As drivers we have to accept the future. Whatever we may think, change is coming so we might as well embrace it. As they say – the future’s bright; the future’s electric – which serves as a suitable introduction to our featured car – the Nissan Leaf.
The Leaf has been around for over five years and is now generating the sort of sales worldwide that must have Nissan executives sighing with relief. It’s been a hard road for this car because of the ever present range issue of which more shortly. Despite the early negative vibes the Japanese company persevered and have arrived at the most complete version yet, available through a wide network of dealers including the UK’s Largest Nissan Dealer Group, West Way.
Let’s get the old range issue chestnut out of the way first. The fact is that, in the real world, on a majority of days of the year, we don’t really drive very far at all. Our American friends across the pond, who prefer to drive everywhere, still only travel on average 33 miles in a day. The Leaf will average 84 miles in a day. That’s actually Nissan’s figure and it seems fair because they are allowing for the multi-various aspects of driving that can affect range. In short, they are not making exaggerated claims. Further, news just out is that Nissan have announced more battery improvements which will come from squeezing more energy into the Leaf’s lithium-ion power pack. The new battery will be the same size as the current 24-kilowatt-hour power pack but deliver 30kwh, further enhancing range.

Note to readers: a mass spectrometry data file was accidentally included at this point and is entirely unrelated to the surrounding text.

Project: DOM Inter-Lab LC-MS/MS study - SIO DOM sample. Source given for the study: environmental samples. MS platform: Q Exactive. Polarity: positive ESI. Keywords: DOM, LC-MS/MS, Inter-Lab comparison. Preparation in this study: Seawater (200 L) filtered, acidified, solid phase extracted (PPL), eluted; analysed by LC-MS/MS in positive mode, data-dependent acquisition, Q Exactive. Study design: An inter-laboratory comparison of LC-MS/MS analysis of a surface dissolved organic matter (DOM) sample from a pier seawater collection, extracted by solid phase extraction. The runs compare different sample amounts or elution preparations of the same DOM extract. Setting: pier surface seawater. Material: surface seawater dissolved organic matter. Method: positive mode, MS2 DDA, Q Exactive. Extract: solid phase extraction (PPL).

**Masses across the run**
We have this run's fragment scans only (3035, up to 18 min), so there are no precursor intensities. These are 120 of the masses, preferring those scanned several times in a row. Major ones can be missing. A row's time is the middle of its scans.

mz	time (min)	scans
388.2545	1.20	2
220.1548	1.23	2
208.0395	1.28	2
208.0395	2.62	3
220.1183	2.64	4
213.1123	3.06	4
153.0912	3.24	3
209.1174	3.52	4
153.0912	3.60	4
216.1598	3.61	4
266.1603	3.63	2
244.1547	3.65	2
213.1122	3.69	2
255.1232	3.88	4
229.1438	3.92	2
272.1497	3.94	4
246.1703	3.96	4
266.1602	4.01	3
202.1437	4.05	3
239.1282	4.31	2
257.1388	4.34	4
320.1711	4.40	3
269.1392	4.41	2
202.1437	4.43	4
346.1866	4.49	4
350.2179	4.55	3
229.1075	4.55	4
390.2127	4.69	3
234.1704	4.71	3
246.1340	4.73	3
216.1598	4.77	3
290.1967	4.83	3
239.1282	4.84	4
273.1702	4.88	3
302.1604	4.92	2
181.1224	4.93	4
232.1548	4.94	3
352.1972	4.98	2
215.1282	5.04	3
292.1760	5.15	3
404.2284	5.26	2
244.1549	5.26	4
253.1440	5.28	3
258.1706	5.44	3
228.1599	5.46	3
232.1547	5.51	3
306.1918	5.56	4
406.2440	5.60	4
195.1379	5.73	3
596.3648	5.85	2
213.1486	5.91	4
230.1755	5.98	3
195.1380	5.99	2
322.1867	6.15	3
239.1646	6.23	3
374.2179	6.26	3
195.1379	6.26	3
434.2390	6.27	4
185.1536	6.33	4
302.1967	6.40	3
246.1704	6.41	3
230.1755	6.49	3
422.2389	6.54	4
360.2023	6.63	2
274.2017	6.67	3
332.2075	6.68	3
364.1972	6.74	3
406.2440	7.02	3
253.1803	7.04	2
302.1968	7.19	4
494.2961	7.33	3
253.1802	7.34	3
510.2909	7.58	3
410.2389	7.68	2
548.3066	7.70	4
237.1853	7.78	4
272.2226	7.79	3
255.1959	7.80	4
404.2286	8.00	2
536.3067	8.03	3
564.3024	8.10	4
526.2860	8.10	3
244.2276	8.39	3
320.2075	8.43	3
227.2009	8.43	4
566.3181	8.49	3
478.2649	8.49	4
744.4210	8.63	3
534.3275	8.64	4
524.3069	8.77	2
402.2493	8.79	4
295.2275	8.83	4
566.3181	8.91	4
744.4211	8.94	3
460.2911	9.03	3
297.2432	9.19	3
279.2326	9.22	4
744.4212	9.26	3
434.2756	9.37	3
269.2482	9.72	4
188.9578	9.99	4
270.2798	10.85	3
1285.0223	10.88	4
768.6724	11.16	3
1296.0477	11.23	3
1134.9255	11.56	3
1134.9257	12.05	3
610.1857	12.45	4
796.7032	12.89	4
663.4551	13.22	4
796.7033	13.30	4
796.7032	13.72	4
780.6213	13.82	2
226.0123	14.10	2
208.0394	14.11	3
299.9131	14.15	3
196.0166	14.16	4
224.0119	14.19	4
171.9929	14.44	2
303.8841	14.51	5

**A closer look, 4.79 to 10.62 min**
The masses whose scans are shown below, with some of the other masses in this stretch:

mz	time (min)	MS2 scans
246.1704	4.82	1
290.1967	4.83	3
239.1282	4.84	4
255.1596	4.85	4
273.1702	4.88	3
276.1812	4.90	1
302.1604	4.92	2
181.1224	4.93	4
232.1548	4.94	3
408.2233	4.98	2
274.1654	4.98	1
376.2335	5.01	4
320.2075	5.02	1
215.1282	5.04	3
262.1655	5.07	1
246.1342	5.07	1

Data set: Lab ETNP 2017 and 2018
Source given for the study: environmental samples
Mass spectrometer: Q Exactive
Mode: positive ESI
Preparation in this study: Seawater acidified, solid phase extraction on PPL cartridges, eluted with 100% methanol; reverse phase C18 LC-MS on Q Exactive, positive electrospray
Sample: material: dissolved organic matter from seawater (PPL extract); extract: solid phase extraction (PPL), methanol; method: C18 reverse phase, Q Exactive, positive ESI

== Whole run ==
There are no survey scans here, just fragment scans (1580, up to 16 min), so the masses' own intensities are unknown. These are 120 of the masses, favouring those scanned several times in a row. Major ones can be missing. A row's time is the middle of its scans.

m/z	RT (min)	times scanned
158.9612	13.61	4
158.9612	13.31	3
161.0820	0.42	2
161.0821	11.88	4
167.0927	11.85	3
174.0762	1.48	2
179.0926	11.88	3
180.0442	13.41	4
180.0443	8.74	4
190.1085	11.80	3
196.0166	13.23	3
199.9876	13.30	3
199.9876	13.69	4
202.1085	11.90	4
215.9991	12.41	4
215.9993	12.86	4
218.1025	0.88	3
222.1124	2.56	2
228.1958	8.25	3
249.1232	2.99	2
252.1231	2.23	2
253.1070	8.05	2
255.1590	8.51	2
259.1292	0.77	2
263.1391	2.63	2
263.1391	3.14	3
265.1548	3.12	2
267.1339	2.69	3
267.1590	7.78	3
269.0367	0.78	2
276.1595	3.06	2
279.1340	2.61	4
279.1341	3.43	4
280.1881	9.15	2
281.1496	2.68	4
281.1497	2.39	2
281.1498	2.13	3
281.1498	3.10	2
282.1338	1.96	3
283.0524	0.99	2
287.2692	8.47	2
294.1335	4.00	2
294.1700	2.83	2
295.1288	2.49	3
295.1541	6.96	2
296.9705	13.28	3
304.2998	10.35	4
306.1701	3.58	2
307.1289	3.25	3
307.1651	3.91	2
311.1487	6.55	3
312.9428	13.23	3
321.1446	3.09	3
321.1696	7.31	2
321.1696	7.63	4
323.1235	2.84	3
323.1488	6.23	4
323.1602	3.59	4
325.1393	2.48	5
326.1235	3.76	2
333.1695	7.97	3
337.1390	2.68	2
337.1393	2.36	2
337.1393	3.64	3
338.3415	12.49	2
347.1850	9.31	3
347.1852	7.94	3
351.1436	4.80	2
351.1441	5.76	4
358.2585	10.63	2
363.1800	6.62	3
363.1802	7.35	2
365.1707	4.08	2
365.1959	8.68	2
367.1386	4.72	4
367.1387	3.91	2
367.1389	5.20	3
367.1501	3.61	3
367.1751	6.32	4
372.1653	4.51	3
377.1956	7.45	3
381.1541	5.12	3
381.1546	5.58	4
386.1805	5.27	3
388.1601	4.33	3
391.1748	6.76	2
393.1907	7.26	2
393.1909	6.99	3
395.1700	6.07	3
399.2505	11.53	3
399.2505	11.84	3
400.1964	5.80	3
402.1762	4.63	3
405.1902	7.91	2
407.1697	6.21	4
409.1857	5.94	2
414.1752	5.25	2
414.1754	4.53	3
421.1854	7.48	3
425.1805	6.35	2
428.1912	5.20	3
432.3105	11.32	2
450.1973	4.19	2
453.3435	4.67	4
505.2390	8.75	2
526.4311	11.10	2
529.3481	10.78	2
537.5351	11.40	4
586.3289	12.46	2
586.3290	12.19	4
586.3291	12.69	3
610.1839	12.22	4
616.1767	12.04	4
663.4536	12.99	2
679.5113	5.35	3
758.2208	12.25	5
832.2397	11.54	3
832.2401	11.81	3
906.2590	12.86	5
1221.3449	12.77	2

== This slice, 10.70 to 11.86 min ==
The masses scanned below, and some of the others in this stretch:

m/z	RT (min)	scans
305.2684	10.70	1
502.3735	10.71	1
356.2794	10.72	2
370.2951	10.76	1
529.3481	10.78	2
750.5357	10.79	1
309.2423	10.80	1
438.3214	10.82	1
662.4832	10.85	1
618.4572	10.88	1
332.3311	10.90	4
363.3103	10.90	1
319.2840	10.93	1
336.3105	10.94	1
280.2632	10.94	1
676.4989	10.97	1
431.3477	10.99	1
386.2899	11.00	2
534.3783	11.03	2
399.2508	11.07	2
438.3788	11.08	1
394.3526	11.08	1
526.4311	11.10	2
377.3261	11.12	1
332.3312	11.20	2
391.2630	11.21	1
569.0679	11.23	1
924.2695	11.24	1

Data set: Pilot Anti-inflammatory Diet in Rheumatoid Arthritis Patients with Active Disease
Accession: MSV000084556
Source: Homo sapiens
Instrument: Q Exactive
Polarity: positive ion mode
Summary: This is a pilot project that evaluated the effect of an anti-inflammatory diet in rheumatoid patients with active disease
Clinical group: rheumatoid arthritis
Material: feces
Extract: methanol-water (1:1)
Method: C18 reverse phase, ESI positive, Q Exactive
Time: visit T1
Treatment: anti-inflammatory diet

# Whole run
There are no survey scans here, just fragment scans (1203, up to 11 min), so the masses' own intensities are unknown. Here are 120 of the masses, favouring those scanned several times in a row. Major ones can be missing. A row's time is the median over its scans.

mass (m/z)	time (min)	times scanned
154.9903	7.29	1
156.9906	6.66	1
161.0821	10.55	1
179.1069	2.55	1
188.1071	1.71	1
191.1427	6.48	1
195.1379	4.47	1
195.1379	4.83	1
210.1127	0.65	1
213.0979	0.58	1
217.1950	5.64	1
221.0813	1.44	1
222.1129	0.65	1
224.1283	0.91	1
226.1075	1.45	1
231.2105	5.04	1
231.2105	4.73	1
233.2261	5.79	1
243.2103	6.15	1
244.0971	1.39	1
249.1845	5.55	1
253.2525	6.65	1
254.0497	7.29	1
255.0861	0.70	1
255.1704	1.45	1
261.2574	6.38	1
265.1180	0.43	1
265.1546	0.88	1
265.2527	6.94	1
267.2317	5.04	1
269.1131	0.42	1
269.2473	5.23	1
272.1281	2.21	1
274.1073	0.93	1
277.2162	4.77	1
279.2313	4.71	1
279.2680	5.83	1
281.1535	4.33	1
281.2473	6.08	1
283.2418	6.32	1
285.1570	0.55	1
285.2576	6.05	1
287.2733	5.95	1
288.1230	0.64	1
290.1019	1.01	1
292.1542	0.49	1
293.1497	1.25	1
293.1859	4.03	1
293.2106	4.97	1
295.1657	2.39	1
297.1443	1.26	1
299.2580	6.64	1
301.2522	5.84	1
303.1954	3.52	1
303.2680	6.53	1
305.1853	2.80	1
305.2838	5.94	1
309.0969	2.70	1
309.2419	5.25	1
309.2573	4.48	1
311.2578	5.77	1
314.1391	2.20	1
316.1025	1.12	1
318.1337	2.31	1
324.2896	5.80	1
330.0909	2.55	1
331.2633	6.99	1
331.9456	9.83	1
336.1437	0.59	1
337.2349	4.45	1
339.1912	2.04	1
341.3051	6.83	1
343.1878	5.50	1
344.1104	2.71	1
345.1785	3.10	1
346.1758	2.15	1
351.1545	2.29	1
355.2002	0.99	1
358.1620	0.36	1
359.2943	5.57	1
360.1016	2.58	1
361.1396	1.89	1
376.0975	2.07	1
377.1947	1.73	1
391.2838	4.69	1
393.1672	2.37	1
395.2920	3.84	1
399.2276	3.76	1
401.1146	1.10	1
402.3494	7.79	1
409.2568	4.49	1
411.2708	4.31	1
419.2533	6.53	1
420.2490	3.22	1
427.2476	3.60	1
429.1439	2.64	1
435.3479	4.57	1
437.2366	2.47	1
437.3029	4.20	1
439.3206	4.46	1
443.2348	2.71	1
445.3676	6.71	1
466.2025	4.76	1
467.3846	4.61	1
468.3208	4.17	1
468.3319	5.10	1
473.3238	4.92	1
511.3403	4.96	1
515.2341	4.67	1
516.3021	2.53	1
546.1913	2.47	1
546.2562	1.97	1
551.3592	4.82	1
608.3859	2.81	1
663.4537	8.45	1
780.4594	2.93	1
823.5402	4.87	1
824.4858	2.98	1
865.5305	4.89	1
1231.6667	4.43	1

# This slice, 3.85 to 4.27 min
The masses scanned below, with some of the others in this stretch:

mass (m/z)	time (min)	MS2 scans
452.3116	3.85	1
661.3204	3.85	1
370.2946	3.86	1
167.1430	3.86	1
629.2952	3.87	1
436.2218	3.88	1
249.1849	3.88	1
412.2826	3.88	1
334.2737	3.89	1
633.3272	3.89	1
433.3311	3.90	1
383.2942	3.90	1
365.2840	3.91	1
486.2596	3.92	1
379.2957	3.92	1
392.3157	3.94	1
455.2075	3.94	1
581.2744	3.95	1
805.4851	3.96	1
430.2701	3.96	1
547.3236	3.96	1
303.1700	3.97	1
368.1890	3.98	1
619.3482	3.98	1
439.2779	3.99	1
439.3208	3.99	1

Motorists should also know that, should a longer journey be necessary, issues over who supplies electric charging posts on our major routes have now been resolved and EV drivers should see a proliferation of charging points soon. Even my local supermarket has two. Couple this with improved and faster methods of charging and longer trips become, with planning, a possibility.
Charging your Leaf at home is easy with a Nissan 240-volt home charging dock (extra cost). All you have to do is plug it in. It takes about five hours to go from empty to a full charge with the 6.6 kW on-board charger and you don’t have to wait for the battery to be completely drained to charge it. The car also comes standard with a 110-volt charger that plugs into any regular outlet which takes around eight hours for a fill-up. You can’t drive when you’re sleeping. At some outlets fast chargers are becoming available that can give you an 80% top-up in just thirty minutes – and no, it doesn’t damage the batteries.
On The Outside
The new Nissan Leaf is smart and presentable without being in any way flash. It’s shape is defined by what it is. This front-wheel drive hatchback uses a dedicated EV platform with the batteries now housed in the floor for optimum vehicle packaging and weight distribution. The body design includes a rigid-mounted battery frame, which helps provide greater body rigidity compared to a conventional compact car. It does make a difference and, out on the road, it is surprising just how well the car handles: not exciting necessarily but it does inspire confidence if you want to crack on a bit.
Select drive, release the foot-operated parking brake and performance is instant. Gears are a thing of the past to the Leaf driver. Acceleration can be very brisk although your right foot needs to be governed by the clear and concise power, regeneration and range readout on the dashboard. On test, brakes were crisp and well modulated.